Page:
Desperate for a grade above average, a zero for giving up not being an option, I summoned additional adrenaline to keep going. Finally, I wondered if writing about the confusing and conflicted ideas I now held were the point, the crux to write about. I couldn’t stand firm on just one thing the author said. The story was messy, complicated, rich, and all aspects needed their due.

I detached, wrote more free of judgment, included more observation and less concrete conclusion. I found an end. It was different than anything I’d ever written or expected I’d write. I was out of time and out of ideas for simplifying. I couldn’t go back to floating on the surface or circling a singularity of a subject. I had put enough hours and life force in for ten assignments and a new truth about things being less black or white for me had emerged from the deep. While the specifics of that paper remain out of focus in my mind, I can still see in crisp clear lines the tiny red 95 returned in its upper left margin.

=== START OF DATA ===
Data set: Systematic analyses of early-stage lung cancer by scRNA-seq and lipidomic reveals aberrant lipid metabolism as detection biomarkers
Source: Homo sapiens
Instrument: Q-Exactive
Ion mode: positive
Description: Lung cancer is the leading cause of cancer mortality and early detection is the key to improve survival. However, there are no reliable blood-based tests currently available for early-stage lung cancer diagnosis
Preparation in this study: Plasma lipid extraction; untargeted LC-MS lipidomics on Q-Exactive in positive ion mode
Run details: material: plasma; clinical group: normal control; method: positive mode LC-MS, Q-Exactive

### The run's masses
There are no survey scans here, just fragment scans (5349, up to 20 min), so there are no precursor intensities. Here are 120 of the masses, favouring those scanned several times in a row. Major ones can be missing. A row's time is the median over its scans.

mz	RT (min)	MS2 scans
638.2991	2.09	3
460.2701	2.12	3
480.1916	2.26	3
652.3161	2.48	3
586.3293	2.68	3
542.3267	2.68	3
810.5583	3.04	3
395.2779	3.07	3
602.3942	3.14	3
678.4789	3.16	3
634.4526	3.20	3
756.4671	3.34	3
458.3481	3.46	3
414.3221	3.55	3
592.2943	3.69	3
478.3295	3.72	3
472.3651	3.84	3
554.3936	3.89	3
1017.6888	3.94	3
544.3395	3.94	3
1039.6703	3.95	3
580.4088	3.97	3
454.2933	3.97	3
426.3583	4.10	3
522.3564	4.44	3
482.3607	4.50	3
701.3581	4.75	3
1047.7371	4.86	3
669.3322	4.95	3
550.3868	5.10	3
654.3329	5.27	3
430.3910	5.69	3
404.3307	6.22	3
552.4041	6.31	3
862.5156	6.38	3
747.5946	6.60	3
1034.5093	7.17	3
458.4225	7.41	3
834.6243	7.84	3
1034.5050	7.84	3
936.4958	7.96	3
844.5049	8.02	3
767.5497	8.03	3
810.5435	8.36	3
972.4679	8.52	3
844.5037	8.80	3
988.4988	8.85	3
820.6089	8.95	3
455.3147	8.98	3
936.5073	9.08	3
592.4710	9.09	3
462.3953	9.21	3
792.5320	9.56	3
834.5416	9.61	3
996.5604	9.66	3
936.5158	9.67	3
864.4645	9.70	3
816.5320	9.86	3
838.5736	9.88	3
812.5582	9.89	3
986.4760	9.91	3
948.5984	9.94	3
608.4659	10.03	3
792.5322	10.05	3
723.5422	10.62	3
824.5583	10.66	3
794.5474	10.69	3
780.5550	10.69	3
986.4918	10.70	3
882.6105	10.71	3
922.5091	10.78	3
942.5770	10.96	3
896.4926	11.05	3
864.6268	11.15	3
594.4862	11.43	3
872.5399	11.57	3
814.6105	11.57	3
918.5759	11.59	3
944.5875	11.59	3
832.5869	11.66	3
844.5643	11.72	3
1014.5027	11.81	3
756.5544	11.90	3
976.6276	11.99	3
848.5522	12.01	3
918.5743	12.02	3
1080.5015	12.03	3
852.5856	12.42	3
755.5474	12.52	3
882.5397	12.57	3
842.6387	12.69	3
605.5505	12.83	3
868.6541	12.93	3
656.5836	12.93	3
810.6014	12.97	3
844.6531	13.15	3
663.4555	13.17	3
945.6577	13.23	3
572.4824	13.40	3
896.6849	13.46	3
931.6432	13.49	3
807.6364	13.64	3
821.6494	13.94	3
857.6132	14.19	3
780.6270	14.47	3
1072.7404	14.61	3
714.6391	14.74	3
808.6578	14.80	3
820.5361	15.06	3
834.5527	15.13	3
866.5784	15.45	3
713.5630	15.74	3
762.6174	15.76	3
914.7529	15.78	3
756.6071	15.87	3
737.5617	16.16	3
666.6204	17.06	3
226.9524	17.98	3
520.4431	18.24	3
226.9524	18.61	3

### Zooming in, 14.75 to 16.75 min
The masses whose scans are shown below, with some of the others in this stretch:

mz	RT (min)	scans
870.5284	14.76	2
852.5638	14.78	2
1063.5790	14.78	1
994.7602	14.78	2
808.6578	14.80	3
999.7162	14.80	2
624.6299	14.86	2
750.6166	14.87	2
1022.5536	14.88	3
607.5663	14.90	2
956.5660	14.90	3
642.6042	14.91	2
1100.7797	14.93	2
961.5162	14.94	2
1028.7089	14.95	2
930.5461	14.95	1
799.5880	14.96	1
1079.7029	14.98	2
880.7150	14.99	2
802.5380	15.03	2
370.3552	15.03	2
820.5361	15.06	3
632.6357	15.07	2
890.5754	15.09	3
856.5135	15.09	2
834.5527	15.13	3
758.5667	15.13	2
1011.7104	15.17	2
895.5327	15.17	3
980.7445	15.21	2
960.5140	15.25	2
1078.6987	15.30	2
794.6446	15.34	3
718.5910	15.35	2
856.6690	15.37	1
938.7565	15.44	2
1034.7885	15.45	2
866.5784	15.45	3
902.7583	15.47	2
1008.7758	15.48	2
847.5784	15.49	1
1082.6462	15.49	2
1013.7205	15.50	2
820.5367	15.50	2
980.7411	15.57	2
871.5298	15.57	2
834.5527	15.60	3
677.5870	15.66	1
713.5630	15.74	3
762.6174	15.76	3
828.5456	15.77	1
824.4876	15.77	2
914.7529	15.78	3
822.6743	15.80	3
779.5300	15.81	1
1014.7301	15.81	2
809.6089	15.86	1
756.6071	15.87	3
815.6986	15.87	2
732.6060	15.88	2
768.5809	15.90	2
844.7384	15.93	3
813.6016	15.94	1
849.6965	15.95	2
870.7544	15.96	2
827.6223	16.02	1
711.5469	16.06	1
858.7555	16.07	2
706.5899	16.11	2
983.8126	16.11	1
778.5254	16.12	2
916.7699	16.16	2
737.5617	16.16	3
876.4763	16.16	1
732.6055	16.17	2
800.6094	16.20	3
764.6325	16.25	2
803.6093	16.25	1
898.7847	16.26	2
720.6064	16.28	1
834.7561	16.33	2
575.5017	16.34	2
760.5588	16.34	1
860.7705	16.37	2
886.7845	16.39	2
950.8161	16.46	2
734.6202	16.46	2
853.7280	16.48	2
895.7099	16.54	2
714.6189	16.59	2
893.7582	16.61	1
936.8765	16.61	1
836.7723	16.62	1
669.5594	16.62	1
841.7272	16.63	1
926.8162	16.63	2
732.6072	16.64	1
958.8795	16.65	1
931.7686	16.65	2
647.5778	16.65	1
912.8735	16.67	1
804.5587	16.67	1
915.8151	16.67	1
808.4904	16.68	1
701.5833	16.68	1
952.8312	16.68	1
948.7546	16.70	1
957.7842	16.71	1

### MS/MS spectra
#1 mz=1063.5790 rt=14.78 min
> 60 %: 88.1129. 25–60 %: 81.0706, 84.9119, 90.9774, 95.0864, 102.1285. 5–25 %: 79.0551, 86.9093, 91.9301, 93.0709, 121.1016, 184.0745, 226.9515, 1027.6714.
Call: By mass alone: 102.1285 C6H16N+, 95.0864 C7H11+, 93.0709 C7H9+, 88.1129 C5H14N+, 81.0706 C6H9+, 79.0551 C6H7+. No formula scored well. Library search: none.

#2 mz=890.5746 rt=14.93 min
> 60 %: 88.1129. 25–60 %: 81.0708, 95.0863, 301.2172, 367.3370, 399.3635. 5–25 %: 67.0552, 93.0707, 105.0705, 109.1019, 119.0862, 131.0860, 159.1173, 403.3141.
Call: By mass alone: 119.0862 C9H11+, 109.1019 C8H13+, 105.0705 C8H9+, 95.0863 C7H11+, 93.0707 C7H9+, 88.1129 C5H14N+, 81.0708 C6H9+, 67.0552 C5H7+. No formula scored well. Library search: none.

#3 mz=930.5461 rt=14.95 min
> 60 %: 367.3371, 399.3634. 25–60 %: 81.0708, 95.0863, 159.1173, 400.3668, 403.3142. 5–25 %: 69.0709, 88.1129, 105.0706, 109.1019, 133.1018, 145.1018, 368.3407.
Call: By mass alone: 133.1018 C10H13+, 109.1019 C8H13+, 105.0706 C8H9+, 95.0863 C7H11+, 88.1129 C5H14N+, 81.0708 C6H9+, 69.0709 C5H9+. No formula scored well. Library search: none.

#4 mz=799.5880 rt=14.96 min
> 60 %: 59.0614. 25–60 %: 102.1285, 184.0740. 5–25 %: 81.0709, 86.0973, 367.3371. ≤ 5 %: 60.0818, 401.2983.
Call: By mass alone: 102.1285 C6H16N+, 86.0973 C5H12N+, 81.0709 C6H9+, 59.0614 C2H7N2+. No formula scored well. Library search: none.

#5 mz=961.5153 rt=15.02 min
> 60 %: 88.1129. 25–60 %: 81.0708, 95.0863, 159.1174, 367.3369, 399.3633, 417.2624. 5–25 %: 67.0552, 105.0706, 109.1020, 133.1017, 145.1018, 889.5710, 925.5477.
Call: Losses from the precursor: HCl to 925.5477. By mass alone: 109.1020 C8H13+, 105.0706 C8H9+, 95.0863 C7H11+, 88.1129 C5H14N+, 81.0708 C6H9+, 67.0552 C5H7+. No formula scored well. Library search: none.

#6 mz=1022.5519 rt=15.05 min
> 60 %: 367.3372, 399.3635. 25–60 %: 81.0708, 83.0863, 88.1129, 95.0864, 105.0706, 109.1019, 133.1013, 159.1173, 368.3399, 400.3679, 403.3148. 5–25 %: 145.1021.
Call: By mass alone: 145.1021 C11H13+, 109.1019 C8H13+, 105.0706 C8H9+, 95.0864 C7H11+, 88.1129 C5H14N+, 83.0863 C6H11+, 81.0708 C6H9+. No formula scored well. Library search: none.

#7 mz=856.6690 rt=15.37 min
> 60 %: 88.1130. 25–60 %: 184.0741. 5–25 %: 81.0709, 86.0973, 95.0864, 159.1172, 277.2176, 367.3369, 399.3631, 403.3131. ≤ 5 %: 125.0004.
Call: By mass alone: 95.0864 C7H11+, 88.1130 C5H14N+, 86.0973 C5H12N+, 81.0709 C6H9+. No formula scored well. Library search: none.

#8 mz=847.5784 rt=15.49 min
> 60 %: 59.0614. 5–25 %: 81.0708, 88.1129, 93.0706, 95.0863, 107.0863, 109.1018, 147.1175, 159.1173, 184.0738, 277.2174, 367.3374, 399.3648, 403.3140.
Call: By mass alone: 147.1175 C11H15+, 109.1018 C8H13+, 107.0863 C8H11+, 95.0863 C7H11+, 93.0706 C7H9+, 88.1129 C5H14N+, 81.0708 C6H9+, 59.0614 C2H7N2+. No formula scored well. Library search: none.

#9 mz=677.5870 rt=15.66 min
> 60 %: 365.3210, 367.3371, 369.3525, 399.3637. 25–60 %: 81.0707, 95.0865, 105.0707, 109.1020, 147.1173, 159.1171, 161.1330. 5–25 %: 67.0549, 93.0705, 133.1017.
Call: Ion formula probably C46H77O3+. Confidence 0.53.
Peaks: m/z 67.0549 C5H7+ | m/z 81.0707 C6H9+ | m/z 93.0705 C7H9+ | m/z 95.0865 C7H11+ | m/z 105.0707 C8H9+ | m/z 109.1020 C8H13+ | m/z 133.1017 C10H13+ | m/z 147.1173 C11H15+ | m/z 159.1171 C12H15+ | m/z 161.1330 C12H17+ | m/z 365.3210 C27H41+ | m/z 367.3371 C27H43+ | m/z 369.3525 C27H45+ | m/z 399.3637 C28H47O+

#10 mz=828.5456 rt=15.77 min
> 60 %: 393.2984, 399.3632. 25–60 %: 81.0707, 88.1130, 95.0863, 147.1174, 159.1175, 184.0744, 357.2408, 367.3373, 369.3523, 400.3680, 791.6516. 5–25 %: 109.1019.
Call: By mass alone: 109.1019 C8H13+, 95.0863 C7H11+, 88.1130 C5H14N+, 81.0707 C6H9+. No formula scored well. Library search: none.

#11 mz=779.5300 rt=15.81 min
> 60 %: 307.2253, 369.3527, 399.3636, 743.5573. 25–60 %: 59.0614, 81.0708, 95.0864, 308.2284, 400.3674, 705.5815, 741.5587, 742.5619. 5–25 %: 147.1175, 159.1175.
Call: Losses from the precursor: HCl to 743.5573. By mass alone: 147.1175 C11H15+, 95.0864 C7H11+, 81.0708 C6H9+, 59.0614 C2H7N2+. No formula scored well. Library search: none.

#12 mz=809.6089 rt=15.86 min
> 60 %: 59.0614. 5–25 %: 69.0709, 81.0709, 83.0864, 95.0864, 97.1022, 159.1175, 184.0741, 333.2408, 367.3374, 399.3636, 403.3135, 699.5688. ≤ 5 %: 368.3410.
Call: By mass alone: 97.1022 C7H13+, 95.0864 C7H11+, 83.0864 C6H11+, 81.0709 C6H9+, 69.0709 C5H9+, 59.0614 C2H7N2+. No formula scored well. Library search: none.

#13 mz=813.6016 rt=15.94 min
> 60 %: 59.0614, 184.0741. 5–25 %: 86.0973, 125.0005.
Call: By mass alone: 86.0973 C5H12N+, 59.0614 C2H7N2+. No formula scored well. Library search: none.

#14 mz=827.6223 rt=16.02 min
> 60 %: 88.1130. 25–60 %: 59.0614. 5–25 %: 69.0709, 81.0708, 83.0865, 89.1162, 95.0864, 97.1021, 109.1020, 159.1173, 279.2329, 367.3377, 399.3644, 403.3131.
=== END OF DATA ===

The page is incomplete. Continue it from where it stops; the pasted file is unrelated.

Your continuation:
photo of woman inviting one into her front door
Doubt brings great gifts. Let it enter to win.©Piotr Marcinski via Adobe Stock

Confusion and doubt tooled me. They began my writing evolution, prepared me to eventually use them as tools. Doubt impressed upon me then and numerous times since its value as a guidance system. It does seem counterproductive to be a welcoming and grateful host to such a dreadful feeling meaning
there is more work to be done. But after bouts with doubt show no progress, be inviting. Let doubt tool you for certain change.

©Elly Brosius, 2016. All rights reserved. Excerpting is allowed with credit and direction to original content. For reprint permission, Featured photo ©krung99 via Adobe Stock.

One thought on “Writers Doubt This”

  1. Excellent article showing doubt as a tool in writing to become more creative, a problem solver. An easy read with great ideas.